Heading down the home stretch, the Red Sox have a pitching staff built for October glory. The rotation is clicking at exactly the right time , the bullpen is deep and talented and everyone's ready for the postseason. Simply put, the Red Sox have a staff stacked like none other.
That almost wasn't the case.
Consider the rumor circulating a month and a half ago, in the wake of baseball's trading deadline — news broke in early August that the Red Sox had made a colossal offer to the Seattle Mariners in exchange for 23-year-old All-Star hurler Felix Hernandez.
Allegedly, here's the scoop. The Sox are said to have offered up a mammoth list of touted young prospects — Clay Buchholz, Daniel Bard, Michael Bowden, Justin Masterson, Nick Hagadone, Josh Reddick, Yamaico Navarro and Felix Doubront — and told the M's to pick any five of the above eight.
The result would have been a blockbuster of epic proportions. While the trade wouldn't have immediately propelled Seattle into the playoffs, it would have ensured the Mariners' pitching depth for years to come. In exchange for their depth, the Sox would have gotten some firepower at the top of the rotation. A questionable trade-off, but one can certainly see the merits.
It didn't happen. And with the Sox riding the success of Buchholz and Bard into October, it's hard for them to regret not pulling the trigger on this rumored deal. But the question lingers — is King Felix still up for grabs? What will it take to pry him away from Seattle this winter?
It's hard to put a price on the production that Felix has to offer. He's still only 23, and he's going strong at 15-5 for a middling Mariners team — he has a 2.52 ERA, a 1.15 WHIP and 193 strikeouts in 207.1 innings. Along with Zack Greinke and Jon Lester, he's emerged as one of the premier young power pitchers in the American League. No doubt, the Sox would love to have him on their side.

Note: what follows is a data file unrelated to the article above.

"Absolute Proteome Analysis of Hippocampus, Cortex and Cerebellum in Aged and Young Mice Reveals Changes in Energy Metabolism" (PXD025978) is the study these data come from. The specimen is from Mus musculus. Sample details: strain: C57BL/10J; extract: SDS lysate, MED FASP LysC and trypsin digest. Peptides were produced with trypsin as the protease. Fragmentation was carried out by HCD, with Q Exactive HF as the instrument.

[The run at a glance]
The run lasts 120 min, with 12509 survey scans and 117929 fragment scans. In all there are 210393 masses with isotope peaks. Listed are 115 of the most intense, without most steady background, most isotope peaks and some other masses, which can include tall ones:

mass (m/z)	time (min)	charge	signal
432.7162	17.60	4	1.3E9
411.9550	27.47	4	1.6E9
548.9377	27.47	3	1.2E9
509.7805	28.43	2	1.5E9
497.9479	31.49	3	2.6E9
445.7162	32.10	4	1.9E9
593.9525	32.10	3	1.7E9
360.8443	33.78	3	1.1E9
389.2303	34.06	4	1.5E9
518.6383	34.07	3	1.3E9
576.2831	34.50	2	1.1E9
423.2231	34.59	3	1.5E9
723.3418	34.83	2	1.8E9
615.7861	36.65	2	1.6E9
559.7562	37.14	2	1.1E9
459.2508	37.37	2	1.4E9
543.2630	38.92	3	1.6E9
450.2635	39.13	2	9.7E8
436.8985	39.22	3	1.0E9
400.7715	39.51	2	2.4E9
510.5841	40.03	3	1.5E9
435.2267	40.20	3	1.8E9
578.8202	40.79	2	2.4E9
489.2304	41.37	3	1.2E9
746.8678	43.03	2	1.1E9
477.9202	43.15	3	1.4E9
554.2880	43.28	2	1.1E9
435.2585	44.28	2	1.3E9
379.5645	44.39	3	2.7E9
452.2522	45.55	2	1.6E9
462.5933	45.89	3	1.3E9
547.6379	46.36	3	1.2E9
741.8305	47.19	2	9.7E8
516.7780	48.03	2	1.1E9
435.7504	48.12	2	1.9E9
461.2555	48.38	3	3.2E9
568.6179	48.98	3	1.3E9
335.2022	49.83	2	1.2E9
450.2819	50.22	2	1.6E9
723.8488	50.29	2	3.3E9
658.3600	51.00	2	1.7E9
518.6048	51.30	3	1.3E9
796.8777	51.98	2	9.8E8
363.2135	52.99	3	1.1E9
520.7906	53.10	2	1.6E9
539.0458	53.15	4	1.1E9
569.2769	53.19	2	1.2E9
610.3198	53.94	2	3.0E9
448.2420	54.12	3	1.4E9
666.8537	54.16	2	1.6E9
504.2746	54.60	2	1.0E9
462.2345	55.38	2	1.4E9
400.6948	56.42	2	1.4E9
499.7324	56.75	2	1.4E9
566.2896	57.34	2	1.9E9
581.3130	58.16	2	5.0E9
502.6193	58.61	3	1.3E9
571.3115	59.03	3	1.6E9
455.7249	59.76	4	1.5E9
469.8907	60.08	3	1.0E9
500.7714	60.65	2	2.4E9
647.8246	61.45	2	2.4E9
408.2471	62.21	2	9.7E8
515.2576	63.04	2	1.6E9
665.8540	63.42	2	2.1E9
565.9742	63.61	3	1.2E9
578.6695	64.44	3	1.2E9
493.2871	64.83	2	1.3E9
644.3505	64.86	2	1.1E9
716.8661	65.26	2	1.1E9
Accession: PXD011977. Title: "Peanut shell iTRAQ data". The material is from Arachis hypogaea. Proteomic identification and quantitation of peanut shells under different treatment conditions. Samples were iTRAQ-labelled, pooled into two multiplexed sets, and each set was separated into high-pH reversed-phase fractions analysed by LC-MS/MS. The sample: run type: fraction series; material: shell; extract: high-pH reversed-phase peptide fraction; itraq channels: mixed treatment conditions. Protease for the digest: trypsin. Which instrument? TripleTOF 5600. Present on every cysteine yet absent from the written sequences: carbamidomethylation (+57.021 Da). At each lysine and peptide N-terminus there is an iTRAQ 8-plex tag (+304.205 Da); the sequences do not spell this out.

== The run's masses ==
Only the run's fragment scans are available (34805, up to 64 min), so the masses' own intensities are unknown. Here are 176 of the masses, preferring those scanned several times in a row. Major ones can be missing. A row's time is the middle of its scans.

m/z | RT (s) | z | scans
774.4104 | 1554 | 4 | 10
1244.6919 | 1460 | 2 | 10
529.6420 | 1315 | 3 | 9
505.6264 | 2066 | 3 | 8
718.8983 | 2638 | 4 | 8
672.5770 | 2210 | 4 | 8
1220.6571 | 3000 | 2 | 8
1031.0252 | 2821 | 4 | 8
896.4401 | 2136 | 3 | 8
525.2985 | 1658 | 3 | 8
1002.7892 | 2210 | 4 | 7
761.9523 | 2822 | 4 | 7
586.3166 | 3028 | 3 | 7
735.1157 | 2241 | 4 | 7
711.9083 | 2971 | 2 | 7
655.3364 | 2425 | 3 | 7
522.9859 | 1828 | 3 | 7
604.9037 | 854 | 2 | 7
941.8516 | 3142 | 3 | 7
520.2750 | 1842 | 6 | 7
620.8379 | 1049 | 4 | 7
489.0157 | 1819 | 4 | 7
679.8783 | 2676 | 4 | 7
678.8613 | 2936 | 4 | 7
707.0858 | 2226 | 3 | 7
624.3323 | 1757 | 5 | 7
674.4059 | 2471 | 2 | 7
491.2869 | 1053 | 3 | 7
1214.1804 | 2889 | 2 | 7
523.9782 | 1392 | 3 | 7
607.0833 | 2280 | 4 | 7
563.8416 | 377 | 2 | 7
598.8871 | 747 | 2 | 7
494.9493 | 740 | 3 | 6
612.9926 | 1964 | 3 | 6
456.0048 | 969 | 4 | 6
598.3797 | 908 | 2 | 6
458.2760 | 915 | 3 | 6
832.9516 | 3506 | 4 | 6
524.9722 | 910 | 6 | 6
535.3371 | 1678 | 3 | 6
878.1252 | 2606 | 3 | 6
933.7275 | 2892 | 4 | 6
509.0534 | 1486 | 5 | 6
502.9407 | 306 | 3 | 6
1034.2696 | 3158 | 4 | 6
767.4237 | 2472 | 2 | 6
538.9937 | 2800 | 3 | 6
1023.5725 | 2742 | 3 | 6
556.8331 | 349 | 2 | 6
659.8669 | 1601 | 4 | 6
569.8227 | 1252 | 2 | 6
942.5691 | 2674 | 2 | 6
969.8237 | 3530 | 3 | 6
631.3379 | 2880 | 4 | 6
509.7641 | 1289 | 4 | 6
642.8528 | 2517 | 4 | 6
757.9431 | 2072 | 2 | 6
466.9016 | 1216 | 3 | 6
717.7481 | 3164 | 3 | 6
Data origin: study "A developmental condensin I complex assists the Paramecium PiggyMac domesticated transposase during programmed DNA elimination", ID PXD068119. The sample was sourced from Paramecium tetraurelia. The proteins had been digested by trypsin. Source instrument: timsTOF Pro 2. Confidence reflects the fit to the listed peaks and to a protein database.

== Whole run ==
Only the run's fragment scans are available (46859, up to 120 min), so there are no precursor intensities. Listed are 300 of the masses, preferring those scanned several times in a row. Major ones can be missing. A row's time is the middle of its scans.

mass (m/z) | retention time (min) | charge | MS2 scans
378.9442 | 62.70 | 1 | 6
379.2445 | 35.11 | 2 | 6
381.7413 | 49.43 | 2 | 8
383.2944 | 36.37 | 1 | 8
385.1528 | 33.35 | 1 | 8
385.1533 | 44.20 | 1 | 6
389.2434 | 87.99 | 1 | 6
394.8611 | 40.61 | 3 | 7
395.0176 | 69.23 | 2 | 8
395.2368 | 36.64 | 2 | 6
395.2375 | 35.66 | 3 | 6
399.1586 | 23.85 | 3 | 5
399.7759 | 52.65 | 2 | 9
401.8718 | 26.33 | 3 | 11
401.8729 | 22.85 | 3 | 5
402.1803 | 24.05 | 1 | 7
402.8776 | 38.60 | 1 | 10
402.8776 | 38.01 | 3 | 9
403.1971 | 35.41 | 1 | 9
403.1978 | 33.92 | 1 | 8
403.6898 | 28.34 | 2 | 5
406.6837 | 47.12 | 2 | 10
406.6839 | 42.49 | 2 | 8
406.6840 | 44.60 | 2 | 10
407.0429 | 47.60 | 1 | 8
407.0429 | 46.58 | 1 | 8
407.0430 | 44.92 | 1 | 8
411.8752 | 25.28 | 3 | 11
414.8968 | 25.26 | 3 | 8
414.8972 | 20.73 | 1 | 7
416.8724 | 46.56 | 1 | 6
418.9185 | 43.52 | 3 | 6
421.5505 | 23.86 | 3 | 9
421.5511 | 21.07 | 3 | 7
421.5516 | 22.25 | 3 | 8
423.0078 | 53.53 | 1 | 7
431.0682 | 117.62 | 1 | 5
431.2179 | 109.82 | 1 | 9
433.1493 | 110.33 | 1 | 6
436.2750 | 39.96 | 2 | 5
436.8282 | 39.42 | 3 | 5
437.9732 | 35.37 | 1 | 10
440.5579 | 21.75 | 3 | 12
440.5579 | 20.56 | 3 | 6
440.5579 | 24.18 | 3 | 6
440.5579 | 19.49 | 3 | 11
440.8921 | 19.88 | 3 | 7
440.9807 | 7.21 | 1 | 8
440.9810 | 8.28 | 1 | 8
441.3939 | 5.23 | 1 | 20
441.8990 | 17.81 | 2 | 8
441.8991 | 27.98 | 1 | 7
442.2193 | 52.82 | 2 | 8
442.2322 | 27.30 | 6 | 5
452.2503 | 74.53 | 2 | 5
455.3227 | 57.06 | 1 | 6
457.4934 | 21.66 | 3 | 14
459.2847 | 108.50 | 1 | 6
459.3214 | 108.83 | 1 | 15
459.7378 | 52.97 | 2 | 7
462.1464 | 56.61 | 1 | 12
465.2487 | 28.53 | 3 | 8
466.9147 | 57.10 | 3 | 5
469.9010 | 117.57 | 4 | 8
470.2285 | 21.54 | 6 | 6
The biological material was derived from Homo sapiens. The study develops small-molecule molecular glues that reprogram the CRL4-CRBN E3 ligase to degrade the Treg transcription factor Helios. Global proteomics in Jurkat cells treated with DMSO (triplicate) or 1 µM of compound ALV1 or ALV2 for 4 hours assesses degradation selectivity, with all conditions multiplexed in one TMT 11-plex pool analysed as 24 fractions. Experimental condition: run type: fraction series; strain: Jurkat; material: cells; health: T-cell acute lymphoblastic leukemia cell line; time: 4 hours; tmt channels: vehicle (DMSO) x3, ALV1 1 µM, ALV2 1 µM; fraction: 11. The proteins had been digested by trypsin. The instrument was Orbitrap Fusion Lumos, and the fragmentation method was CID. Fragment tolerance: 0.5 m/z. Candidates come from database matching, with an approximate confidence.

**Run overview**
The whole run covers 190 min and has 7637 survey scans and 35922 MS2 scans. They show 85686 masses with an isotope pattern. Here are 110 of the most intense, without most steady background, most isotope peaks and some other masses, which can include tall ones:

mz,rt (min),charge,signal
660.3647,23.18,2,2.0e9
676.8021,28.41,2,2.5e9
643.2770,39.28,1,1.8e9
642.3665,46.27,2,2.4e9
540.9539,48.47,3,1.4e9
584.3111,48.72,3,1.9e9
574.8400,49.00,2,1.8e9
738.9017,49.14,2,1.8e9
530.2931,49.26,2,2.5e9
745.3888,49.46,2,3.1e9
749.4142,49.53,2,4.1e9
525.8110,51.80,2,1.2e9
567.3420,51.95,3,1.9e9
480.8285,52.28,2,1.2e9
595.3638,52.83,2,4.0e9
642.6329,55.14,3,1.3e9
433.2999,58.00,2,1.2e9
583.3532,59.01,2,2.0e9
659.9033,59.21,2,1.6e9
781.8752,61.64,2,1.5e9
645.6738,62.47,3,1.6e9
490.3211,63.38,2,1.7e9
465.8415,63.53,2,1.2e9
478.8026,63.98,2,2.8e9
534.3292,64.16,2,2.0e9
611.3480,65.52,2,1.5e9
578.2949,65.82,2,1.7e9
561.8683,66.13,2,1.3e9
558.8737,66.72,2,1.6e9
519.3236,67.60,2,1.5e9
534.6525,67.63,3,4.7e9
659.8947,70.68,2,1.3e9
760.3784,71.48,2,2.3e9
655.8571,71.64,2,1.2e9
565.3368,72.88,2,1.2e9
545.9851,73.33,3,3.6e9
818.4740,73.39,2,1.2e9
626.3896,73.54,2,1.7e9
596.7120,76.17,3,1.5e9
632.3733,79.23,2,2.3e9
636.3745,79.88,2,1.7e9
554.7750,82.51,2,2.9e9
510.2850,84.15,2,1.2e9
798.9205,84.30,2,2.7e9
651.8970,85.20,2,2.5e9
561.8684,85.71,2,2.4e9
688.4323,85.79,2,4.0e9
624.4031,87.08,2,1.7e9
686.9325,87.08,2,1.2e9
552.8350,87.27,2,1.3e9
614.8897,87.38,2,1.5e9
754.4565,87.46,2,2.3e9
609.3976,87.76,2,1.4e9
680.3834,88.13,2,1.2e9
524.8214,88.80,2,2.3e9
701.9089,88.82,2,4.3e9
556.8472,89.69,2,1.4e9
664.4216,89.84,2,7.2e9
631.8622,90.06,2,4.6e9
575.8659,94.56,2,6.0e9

He'd come relatively cheap, too. With 3.060 years of major league service under his belt coming into this season, Felix remains arbitration-eligible through 2010 and 2011. It'll be a long time before he hits the open market and demands top dollar. This year, he's making $3.8 million to pitch like an All-Star — he'll get a raise in the years to come, but likely a modest one. He's still young, and in baseball, that's how these things work.
Felix will be an affordable, young, dynamic budding superstar of a pitcher in 2010. And his home is at the moment unknown. The Mariners don't have the talent to contend against the Angels in the AL West, and it appears that they'd rather trade Felix now, while they can still get a boatload of young talent for him, rather than wait for him to become a free agent and skip town.
The only question is how big is the boatload. The Red Sox' "five of eight" package was a pipe dream — the chances of the M's actually landing an offer that big are next to none. Eventually, the Mariners will stop high-balling Felix' suitors and make a realistic offer. When they do, expect the Red Sox to pick up the phone.
Masterson is gone, traded to Cleveland for Victor Martinez. And Buchholz, just now starting to come into his own in the big leagues, is an underrated talent that could never command equal value. For the Red Sox, the best trading chips left are Bard, Bowden and Reddick. Perhaps those three could interest the Mariners in making a deal.
It's certainly not outside the realm of possibility. At the moment, the Red Sox are focused on 2009, with the chance of winning a title looming large. But this winter, the Sox will have some decisions to make in preparation for 2010. If one of those decisions is regarding King Felix, it could make for a very interesting offseason.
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